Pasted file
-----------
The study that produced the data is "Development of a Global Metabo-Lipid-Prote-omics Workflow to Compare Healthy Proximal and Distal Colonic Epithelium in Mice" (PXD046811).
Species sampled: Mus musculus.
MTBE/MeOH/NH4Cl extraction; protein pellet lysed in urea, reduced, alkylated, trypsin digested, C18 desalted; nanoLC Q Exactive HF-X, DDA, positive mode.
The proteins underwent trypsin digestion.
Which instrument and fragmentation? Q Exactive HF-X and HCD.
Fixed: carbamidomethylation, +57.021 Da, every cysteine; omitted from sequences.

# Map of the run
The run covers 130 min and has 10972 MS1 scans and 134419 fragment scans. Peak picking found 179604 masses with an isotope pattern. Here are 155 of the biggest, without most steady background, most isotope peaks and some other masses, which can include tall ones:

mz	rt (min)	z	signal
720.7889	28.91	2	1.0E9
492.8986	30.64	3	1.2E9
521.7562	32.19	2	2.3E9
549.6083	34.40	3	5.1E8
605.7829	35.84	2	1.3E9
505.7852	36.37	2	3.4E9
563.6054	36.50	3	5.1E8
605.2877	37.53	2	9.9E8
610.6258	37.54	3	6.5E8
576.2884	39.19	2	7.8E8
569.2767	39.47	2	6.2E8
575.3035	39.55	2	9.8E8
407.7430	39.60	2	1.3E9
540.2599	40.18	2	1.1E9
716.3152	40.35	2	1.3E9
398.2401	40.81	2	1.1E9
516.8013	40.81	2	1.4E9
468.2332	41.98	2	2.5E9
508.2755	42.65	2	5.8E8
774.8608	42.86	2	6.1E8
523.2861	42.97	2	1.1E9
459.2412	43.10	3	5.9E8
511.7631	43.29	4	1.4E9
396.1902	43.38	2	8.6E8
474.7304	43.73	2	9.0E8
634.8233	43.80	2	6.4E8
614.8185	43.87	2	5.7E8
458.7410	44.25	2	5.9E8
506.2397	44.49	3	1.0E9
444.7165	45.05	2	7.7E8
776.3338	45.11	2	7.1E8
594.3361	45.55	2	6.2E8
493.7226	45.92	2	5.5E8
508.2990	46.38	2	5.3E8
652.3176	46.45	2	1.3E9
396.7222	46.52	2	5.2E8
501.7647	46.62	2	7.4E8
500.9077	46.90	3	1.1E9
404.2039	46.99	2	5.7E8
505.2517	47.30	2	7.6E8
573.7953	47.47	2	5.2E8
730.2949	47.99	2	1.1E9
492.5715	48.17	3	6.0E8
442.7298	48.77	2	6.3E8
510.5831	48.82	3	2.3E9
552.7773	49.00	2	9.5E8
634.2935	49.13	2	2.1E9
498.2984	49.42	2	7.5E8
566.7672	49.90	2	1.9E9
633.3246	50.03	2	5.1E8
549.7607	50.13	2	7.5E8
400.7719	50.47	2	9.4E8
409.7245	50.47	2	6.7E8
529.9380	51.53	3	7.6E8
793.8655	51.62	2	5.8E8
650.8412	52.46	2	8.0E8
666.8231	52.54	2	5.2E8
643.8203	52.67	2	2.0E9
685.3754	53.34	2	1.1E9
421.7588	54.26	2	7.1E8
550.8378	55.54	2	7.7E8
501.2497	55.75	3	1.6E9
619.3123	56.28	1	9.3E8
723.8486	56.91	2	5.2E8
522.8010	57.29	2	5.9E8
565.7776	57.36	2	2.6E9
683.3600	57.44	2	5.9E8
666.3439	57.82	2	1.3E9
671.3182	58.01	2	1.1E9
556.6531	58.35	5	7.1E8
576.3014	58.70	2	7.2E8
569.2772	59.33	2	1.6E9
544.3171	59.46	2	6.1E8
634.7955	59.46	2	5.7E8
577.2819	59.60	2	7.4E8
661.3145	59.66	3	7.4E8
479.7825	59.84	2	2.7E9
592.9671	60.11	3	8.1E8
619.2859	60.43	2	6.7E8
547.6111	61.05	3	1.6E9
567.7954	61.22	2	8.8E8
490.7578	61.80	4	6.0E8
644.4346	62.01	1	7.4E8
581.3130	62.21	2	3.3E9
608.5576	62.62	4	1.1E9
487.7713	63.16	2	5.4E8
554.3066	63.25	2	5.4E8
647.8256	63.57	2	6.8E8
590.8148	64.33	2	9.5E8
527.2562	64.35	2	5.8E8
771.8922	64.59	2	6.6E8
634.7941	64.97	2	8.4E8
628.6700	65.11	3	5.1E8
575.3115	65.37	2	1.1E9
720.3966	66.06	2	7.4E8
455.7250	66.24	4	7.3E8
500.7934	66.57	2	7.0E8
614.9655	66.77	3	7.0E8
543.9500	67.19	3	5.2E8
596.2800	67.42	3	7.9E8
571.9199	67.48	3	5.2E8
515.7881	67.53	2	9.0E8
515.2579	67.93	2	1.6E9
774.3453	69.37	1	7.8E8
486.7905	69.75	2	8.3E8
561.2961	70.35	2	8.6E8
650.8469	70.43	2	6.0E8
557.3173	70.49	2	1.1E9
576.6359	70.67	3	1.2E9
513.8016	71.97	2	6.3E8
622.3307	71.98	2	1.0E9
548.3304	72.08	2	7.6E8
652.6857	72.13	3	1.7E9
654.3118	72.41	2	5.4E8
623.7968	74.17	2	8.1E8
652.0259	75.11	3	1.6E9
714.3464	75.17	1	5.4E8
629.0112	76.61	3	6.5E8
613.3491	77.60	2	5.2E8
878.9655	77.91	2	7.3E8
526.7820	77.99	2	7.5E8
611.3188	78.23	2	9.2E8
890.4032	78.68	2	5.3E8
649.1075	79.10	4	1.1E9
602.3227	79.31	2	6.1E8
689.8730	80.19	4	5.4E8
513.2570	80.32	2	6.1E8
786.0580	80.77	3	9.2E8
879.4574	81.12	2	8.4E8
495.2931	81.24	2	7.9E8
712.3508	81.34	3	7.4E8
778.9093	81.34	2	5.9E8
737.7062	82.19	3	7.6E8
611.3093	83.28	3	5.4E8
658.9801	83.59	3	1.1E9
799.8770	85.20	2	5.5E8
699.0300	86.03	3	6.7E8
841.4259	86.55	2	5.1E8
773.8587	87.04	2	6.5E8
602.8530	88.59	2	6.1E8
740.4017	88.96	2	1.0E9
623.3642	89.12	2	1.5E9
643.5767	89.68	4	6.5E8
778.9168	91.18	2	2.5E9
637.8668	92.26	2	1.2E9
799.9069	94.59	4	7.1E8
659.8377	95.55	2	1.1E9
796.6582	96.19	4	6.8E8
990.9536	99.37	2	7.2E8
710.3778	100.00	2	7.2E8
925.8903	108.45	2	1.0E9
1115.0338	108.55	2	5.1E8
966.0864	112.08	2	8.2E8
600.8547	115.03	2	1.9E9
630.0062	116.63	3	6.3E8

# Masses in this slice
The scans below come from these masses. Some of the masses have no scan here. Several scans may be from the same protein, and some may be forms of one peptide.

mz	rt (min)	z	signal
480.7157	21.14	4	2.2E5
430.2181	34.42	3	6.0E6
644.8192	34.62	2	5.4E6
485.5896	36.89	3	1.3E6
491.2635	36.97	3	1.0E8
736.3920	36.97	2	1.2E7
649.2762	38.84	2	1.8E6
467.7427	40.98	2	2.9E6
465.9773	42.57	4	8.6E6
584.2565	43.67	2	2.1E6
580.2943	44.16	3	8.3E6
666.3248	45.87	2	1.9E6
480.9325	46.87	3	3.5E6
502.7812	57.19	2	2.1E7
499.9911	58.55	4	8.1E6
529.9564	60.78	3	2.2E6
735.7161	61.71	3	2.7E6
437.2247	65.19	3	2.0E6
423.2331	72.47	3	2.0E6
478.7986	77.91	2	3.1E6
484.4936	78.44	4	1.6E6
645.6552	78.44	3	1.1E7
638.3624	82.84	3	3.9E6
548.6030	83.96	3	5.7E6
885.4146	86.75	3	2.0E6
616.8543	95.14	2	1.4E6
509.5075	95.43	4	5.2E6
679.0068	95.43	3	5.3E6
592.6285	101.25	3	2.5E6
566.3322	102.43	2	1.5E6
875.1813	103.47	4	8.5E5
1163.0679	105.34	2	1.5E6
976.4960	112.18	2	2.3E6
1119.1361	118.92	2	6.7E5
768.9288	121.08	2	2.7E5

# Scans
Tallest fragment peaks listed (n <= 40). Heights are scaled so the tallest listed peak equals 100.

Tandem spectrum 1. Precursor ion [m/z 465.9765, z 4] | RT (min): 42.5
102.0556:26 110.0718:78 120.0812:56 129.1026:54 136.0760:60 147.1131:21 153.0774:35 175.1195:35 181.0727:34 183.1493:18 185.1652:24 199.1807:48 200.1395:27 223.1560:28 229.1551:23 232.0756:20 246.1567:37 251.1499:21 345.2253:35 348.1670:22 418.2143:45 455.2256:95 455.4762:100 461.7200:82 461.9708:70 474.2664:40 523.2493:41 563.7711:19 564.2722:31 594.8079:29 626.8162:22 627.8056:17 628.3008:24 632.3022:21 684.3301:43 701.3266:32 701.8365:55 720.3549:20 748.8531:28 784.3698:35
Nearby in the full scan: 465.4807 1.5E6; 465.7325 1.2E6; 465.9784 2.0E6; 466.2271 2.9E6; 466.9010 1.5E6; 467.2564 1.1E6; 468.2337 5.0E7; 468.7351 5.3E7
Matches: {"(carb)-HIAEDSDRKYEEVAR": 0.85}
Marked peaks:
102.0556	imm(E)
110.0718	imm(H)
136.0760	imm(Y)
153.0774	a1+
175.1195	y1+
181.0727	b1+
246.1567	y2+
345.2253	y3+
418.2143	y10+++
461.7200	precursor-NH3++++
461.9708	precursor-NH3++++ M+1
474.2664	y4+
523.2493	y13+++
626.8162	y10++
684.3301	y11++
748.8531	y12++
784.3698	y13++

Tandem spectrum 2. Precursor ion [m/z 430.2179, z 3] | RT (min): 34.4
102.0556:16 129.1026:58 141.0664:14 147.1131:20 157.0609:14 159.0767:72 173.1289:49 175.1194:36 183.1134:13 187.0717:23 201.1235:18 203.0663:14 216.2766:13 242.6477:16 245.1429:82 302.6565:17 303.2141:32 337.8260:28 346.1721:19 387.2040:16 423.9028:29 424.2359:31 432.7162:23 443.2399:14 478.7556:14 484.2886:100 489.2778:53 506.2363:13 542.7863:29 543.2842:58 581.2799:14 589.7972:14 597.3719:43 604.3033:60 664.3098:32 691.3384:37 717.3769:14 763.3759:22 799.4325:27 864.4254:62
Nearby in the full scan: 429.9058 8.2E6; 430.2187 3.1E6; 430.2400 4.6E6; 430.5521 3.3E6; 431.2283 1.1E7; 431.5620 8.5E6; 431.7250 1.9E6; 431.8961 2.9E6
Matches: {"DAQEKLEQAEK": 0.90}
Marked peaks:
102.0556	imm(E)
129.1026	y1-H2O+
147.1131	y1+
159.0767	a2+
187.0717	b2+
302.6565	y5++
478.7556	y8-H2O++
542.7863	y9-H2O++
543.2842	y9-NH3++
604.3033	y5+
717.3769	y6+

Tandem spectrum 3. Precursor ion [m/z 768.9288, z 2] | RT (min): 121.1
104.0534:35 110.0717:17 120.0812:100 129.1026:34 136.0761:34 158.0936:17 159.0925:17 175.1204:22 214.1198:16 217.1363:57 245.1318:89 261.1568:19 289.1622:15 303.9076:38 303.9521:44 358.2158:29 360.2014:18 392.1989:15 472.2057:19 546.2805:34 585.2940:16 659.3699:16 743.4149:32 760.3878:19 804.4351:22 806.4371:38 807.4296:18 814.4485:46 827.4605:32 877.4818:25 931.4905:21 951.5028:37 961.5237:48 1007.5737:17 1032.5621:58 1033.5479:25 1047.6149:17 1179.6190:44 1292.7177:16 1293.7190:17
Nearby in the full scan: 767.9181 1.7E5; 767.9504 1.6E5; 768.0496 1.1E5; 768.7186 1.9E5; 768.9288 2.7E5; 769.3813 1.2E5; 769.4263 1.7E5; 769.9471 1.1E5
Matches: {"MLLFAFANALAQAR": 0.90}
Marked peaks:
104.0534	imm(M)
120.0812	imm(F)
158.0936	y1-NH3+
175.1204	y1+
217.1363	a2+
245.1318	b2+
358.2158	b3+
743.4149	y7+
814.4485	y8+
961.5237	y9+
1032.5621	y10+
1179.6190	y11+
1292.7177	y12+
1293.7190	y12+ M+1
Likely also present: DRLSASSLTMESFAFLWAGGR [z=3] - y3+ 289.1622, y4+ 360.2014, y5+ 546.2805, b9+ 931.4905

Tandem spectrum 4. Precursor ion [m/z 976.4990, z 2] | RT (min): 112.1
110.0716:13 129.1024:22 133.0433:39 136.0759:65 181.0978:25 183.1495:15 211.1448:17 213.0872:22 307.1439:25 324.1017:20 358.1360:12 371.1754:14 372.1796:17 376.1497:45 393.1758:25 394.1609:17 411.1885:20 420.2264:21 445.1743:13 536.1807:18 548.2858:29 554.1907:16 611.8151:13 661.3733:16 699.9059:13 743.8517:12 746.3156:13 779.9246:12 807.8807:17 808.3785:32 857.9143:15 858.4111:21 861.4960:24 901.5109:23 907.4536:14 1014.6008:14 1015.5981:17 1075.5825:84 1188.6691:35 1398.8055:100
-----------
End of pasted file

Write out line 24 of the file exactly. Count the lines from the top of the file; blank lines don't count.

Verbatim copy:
716.3152	40.35	2	1.3E9